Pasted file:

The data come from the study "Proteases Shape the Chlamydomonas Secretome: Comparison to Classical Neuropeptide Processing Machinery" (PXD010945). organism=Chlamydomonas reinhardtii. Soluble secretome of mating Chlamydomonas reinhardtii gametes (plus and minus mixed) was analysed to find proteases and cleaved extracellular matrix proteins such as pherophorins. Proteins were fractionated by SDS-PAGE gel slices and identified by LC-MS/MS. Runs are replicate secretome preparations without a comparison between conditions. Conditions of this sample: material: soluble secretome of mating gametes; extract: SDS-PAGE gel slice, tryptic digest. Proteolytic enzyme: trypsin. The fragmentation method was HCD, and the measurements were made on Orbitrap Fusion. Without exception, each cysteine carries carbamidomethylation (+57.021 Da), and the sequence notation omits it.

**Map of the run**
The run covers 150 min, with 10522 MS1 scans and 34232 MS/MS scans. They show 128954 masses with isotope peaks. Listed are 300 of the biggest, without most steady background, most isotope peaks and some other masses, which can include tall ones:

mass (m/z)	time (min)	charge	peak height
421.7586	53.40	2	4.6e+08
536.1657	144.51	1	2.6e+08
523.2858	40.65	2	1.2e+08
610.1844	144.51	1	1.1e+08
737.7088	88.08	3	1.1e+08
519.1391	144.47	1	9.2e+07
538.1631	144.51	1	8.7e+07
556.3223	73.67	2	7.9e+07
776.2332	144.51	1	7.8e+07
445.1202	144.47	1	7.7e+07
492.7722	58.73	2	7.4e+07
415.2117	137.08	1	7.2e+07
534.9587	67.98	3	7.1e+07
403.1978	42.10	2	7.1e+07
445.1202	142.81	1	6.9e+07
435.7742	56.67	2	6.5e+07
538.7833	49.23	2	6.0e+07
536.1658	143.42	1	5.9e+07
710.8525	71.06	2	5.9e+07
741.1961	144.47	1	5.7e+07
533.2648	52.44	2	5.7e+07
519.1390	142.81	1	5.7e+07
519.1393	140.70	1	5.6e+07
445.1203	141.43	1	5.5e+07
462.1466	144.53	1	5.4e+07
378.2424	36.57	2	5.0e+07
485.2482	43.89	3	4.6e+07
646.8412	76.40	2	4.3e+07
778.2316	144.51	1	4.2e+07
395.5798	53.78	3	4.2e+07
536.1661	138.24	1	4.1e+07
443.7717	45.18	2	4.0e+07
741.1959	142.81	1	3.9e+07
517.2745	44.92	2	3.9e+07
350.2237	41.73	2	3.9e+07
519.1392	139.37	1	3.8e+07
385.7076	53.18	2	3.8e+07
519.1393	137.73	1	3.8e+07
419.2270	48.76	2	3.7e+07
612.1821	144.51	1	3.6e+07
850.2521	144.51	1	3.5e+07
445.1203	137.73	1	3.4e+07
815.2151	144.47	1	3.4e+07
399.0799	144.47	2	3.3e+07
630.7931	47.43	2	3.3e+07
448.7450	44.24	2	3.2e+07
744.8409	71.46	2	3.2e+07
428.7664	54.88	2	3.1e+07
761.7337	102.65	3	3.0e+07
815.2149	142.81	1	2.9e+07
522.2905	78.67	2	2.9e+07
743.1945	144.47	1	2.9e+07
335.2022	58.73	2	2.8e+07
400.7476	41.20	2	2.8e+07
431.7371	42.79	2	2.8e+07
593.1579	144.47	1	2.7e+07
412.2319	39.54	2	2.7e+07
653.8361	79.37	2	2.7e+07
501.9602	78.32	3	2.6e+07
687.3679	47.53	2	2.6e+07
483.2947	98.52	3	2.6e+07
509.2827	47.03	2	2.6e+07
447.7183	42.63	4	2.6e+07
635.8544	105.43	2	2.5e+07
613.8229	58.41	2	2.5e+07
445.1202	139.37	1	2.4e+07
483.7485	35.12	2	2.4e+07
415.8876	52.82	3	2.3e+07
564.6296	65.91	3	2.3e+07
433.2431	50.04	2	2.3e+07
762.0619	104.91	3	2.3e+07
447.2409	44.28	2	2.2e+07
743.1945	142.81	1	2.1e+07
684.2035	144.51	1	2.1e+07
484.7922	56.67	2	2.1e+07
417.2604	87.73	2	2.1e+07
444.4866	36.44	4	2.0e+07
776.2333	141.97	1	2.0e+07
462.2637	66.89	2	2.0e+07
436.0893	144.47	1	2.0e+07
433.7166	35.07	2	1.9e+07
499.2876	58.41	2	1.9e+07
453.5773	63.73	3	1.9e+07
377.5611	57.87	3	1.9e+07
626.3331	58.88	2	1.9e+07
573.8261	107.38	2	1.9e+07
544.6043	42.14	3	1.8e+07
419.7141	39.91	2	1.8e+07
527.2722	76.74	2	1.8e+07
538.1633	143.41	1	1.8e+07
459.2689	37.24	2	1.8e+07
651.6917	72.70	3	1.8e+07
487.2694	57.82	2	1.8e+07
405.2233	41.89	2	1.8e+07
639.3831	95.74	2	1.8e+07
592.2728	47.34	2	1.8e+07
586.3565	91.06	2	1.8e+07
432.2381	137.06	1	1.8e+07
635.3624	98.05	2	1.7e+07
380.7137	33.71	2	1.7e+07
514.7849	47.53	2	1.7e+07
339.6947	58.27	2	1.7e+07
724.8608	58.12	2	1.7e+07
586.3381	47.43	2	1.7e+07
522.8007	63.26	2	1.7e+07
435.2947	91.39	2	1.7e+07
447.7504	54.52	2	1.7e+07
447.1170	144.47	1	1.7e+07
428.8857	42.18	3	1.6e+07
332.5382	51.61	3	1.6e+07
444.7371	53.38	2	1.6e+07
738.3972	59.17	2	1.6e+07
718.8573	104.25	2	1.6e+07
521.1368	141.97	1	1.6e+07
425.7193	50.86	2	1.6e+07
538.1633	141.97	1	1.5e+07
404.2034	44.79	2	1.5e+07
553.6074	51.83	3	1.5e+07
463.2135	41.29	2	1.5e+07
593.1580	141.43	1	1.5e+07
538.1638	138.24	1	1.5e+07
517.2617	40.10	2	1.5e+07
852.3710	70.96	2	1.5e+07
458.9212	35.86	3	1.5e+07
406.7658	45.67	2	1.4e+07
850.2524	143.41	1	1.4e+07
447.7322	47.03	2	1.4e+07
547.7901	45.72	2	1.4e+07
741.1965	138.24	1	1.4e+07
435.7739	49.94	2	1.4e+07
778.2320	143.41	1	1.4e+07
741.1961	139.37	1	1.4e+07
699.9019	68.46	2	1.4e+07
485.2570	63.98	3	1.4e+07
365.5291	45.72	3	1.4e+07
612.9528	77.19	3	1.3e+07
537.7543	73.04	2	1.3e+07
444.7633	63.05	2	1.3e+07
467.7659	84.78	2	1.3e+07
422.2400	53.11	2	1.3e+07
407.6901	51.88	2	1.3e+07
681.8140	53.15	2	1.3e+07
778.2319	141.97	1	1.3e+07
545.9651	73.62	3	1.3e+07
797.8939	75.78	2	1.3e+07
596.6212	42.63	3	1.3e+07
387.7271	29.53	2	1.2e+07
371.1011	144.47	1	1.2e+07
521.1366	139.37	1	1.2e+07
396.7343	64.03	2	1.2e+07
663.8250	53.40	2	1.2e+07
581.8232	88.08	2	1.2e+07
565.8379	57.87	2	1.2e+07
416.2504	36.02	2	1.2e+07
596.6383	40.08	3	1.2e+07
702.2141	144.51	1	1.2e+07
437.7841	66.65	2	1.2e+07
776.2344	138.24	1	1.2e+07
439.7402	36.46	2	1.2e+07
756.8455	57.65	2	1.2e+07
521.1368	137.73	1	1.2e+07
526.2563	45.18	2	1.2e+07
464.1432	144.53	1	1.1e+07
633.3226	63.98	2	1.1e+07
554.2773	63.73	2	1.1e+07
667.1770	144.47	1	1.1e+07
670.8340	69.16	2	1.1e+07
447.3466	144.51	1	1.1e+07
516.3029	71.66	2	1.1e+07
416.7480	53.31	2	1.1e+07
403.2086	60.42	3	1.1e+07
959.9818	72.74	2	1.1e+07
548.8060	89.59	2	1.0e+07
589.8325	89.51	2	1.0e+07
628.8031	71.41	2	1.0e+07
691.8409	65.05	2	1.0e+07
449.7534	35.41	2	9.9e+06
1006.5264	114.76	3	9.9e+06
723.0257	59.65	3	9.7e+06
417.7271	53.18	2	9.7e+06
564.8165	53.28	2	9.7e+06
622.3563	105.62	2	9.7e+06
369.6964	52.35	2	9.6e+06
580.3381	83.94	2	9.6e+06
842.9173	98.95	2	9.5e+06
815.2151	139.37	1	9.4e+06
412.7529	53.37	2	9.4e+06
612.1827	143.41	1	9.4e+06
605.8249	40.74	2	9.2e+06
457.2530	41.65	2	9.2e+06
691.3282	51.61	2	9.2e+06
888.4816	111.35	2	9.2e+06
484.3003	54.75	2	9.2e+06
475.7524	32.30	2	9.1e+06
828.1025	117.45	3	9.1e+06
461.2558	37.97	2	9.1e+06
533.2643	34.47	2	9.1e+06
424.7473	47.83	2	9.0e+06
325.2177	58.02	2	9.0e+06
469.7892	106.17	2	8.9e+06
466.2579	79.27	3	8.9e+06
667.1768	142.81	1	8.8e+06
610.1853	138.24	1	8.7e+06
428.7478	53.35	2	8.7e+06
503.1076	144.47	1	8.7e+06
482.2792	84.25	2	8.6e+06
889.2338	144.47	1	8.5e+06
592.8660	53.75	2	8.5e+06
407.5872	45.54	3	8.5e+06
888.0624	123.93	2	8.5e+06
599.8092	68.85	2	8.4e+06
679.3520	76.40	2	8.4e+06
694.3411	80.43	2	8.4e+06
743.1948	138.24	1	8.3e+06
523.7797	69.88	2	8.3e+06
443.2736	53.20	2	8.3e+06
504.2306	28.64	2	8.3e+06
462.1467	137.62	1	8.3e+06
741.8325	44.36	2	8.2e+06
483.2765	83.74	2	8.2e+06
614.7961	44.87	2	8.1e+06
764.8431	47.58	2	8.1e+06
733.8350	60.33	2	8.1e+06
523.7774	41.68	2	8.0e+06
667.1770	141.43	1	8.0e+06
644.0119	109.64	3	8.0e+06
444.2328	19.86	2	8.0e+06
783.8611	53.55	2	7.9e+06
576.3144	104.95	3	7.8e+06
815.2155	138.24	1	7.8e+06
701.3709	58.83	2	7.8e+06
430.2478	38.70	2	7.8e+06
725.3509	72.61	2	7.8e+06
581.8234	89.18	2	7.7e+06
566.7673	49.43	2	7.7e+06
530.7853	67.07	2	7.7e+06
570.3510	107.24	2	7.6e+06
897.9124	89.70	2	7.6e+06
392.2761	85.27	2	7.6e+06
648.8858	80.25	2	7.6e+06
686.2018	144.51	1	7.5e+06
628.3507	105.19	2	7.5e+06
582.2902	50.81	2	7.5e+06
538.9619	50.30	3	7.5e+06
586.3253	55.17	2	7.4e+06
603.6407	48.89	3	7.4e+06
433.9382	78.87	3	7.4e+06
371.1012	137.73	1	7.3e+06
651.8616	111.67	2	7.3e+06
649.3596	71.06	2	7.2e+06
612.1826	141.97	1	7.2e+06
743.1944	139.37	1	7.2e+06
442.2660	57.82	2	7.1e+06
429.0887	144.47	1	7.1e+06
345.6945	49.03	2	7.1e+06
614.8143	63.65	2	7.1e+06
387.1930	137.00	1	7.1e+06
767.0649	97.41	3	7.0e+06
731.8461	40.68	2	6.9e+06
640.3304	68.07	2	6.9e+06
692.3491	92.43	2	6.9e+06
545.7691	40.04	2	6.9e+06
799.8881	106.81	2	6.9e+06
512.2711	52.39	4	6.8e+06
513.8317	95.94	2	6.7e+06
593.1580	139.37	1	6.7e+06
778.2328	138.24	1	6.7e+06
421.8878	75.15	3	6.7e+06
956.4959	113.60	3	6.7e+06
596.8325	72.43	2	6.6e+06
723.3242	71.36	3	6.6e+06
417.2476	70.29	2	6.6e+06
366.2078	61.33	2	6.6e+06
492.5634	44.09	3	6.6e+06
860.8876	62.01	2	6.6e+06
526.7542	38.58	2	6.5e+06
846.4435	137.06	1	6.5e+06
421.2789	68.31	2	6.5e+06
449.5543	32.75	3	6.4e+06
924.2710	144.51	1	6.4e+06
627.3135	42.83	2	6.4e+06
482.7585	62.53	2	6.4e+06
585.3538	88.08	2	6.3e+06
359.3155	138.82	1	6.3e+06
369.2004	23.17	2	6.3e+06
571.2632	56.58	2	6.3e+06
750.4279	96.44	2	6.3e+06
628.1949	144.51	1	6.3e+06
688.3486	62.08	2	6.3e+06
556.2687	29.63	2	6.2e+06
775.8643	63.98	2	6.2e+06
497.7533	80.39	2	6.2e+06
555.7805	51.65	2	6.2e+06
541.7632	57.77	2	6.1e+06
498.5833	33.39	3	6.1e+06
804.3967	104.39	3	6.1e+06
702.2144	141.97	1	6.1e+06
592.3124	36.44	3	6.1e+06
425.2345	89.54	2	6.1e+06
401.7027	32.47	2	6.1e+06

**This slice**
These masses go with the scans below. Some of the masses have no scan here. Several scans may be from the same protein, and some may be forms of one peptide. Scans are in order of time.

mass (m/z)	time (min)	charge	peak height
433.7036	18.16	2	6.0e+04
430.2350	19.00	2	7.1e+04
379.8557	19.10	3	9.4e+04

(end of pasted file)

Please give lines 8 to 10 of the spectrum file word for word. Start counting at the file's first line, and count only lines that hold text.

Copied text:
610.1844	144.51	1	1.1e+08
737.7088	88.08	3	1.1e+08
519.1391	144.47	1	9.2e+07